Michael had to think about his answer. He’d been born and raised in a small Texas town, even smaller than Honey, and he’d forgotten how much he disliked it—until he’d moved here. Everyone meddled in everyone’s business. “Um, it’s interesting.”

  His comment made Nathan laugh. “Let me guess, you’re not used to having people stop and analyze the contents of your cart at the grocery store.”

  Analyze. Comment. Criticize. Yes, he didn’t appreciate any of it. “They do take an interest,” was all he said.

  “Yep. It’s great, right?” Nathan asked.

  “Sure.” Michael knew better than to criticize something, anything, that was important to his boss. He’d worked his way through college and through five years at an accounting firm by knowing how to make his boss’ priorities his priorities.

  “You grew up in a small town, right? So that interest probably wasn’t a surprise,” Nathan said.

  Michael hated talking about where he grew up, but he didn’t show it. “Yes, it is a very small town. Just one stoplight.”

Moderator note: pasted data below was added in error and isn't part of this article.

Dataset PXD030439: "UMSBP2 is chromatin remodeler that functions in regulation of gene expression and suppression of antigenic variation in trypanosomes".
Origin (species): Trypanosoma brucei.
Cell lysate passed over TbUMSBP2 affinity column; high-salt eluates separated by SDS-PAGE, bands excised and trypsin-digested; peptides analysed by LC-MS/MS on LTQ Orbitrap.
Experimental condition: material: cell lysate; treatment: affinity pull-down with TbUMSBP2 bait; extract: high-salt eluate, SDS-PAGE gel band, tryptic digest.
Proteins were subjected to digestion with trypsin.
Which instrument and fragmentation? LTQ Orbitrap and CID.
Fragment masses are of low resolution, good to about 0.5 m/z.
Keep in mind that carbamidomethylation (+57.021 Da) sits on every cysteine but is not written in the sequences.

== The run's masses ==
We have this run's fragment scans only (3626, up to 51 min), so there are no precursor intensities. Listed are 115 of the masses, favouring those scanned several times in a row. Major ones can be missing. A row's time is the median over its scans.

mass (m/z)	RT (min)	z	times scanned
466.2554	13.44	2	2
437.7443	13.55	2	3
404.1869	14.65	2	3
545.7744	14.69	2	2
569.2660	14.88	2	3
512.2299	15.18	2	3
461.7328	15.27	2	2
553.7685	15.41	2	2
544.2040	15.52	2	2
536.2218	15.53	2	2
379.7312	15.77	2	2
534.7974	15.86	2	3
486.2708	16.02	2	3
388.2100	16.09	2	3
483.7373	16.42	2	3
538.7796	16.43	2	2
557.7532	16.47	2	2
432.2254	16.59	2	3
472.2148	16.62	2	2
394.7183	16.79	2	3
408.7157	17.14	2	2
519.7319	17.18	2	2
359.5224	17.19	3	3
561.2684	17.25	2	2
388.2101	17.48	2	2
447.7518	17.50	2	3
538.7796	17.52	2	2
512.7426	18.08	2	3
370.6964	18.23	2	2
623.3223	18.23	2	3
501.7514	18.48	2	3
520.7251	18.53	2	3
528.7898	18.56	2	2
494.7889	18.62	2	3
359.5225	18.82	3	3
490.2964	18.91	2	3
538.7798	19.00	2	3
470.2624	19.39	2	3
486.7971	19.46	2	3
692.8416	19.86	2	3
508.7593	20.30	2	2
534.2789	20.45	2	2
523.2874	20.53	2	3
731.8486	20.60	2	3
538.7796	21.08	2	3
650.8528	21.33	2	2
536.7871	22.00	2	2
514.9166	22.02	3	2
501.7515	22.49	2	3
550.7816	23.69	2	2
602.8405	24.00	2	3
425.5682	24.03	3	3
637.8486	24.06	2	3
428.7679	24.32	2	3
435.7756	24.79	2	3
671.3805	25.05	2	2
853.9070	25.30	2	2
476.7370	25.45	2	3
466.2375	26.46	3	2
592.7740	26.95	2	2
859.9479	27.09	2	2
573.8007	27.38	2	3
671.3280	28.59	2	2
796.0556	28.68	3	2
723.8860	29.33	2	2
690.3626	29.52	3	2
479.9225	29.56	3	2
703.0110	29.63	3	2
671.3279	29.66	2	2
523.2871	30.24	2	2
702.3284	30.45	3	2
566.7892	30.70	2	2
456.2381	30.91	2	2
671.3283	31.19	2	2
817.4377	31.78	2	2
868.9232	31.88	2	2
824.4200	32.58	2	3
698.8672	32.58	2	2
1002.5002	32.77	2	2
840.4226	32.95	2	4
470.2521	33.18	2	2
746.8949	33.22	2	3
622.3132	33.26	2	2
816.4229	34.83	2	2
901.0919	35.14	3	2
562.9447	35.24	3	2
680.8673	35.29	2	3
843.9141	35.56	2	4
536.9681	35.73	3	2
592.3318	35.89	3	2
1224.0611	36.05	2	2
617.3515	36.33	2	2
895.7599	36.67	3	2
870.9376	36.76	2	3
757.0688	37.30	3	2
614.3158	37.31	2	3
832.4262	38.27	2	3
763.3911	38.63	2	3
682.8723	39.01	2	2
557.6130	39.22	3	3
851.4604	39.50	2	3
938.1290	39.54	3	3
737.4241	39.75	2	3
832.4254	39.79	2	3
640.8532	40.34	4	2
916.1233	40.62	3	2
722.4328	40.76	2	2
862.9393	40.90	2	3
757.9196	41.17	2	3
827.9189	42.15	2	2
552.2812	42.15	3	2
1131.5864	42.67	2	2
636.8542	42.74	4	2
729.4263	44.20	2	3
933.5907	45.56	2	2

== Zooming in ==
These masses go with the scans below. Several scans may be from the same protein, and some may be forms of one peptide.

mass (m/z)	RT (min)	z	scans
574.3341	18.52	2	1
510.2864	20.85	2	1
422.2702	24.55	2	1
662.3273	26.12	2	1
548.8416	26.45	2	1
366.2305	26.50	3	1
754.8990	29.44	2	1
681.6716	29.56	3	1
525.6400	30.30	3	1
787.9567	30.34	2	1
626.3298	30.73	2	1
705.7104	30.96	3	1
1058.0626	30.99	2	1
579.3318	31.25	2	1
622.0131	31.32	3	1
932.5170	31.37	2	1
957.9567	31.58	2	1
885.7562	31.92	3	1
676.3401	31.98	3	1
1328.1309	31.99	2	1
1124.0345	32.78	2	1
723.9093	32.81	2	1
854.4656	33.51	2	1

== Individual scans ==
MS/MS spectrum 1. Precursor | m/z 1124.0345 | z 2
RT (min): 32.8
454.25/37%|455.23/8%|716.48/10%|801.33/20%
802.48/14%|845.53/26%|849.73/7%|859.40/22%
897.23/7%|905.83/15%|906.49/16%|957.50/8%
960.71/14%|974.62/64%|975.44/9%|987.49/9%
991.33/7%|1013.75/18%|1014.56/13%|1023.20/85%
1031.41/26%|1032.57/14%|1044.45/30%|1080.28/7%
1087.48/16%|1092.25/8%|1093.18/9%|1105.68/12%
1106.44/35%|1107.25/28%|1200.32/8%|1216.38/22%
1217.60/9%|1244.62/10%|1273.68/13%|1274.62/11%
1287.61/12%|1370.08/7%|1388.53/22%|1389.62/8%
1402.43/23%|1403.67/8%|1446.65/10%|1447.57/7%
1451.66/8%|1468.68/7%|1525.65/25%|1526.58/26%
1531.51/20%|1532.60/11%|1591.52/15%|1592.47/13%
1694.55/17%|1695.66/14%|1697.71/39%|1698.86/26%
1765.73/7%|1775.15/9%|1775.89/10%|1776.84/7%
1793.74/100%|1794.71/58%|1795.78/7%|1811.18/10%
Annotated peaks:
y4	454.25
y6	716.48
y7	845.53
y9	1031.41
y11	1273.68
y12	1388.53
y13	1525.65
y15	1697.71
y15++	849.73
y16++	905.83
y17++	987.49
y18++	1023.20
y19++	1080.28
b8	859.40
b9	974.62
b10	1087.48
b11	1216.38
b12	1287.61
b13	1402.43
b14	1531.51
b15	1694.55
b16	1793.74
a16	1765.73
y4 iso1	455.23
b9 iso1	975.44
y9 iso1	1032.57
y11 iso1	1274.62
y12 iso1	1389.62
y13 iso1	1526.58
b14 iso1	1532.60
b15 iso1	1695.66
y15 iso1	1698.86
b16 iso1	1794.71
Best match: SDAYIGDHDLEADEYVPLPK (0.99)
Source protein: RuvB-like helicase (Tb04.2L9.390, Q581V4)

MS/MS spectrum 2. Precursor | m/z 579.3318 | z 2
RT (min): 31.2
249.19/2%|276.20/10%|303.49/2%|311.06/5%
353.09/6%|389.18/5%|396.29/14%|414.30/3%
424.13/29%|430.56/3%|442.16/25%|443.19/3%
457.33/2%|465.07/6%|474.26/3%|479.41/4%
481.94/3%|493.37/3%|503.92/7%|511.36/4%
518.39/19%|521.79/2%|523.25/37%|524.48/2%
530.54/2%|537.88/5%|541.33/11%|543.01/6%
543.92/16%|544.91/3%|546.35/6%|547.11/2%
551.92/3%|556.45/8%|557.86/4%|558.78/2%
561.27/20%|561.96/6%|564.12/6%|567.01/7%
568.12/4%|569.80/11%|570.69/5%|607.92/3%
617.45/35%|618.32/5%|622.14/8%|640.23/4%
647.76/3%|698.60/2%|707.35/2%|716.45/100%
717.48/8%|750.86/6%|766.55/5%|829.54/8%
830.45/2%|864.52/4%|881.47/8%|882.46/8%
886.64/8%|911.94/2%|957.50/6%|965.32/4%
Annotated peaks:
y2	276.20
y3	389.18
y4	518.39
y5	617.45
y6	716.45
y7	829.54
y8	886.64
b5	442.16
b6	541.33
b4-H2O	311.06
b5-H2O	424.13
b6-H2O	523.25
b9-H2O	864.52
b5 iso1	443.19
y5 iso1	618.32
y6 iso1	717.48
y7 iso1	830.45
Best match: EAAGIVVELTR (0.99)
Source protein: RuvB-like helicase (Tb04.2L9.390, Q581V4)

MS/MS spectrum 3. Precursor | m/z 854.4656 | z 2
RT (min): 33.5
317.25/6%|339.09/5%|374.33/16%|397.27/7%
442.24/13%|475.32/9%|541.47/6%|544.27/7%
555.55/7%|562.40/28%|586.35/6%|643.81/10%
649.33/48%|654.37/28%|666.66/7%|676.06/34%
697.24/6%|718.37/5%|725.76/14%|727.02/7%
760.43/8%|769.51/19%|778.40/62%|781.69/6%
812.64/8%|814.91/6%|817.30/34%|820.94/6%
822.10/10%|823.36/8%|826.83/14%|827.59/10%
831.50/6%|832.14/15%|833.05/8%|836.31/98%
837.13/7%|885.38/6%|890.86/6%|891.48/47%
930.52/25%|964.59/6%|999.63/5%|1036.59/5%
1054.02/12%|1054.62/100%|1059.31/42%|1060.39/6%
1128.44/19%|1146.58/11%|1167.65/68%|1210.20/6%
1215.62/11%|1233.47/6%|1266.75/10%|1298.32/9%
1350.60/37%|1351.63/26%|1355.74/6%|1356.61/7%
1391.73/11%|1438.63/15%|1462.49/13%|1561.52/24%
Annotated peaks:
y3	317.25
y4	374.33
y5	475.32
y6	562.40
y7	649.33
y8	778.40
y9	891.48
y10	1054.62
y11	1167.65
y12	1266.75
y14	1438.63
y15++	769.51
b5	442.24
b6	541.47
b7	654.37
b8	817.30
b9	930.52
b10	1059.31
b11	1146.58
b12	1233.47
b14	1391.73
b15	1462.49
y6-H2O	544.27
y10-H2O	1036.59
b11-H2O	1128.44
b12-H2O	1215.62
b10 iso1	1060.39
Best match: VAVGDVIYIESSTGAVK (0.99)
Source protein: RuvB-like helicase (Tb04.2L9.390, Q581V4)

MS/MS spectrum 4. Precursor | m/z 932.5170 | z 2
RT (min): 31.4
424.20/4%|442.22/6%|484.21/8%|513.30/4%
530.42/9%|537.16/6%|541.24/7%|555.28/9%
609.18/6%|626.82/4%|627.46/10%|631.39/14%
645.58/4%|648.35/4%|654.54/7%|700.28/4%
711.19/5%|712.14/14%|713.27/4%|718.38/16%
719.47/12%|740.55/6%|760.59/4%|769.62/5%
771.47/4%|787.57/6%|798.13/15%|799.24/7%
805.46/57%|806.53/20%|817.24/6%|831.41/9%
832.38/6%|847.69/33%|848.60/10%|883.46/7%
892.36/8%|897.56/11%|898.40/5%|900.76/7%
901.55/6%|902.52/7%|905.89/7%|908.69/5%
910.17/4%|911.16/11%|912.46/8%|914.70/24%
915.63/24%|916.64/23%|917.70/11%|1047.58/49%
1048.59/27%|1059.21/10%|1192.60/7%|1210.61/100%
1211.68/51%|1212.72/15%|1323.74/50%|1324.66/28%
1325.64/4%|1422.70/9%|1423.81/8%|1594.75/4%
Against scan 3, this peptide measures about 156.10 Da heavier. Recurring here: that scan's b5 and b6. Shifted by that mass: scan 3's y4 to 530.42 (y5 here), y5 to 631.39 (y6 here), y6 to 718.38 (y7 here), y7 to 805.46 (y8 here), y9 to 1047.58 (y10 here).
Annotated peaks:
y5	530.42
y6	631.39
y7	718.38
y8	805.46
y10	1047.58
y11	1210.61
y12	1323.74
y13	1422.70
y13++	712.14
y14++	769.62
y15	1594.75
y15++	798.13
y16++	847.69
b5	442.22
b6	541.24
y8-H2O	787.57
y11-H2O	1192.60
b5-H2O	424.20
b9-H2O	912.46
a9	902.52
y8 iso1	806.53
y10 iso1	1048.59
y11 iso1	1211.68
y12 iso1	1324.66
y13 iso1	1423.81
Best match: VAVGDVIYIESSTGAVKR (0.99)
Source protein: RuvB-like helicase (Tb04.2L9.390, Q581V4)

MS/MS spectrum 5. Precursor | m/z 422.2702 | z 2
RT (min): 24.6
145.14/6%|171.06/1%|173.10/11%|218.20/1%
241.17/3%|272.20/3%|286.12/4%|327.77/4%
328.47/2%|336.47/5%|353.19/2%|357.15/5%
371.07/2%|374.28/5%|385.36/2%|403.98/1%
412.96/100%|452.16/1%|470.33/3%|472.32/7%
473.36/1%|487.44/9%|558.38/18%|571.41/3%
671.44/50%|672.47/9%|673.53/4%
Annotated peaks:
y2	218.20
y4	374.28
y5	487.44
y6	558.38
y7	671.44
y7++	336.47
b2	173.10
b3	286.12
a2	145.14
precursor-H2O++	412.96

“Honey now has three! Bet it looks like a big city to you.” Nathan’s smile showed he absolutely did not understand how Michael had felt about his hometown. It was a dusty, dry piece of West Texas dirt.

  “So about this mandatory volunteering,” Michael said, wanting to avoid talking about his hometown with the same zeal that a cat avoided a bath.

  The grin on Nathan’s face made it clear that he understood what Michael was doing. But he let it slide. Instead, he said, “You’ve only been here a little over a month. Give it time. You’ll grow to love Honey once you put down roots.”

  Michael was more likely to believe that armadillos could square dance than to believe he’d come to love Honey, but he simply said, “I’m sure.”

  Nathan seemed to find this response funny because he laughed. “That’s one of the other great things about volunteering. You’ll get to learn more about Honey and the people who live here. I want you to volunteer at the Honey Senior Citizen Center. You’ll really get to know the local folks by helping out there.”

  Only years of practice enabled Michael to stop a horrified expression from crossing his face. A senior citizen center? Him? Around old, retired people?

  “Couldn’t I just give them a donation?” he tried, feeling like a drowning man hoping for a life preserver.

  Nathan shook his head. “No. I want you to be hands-on. You are not allowed to give them money. Just your time.”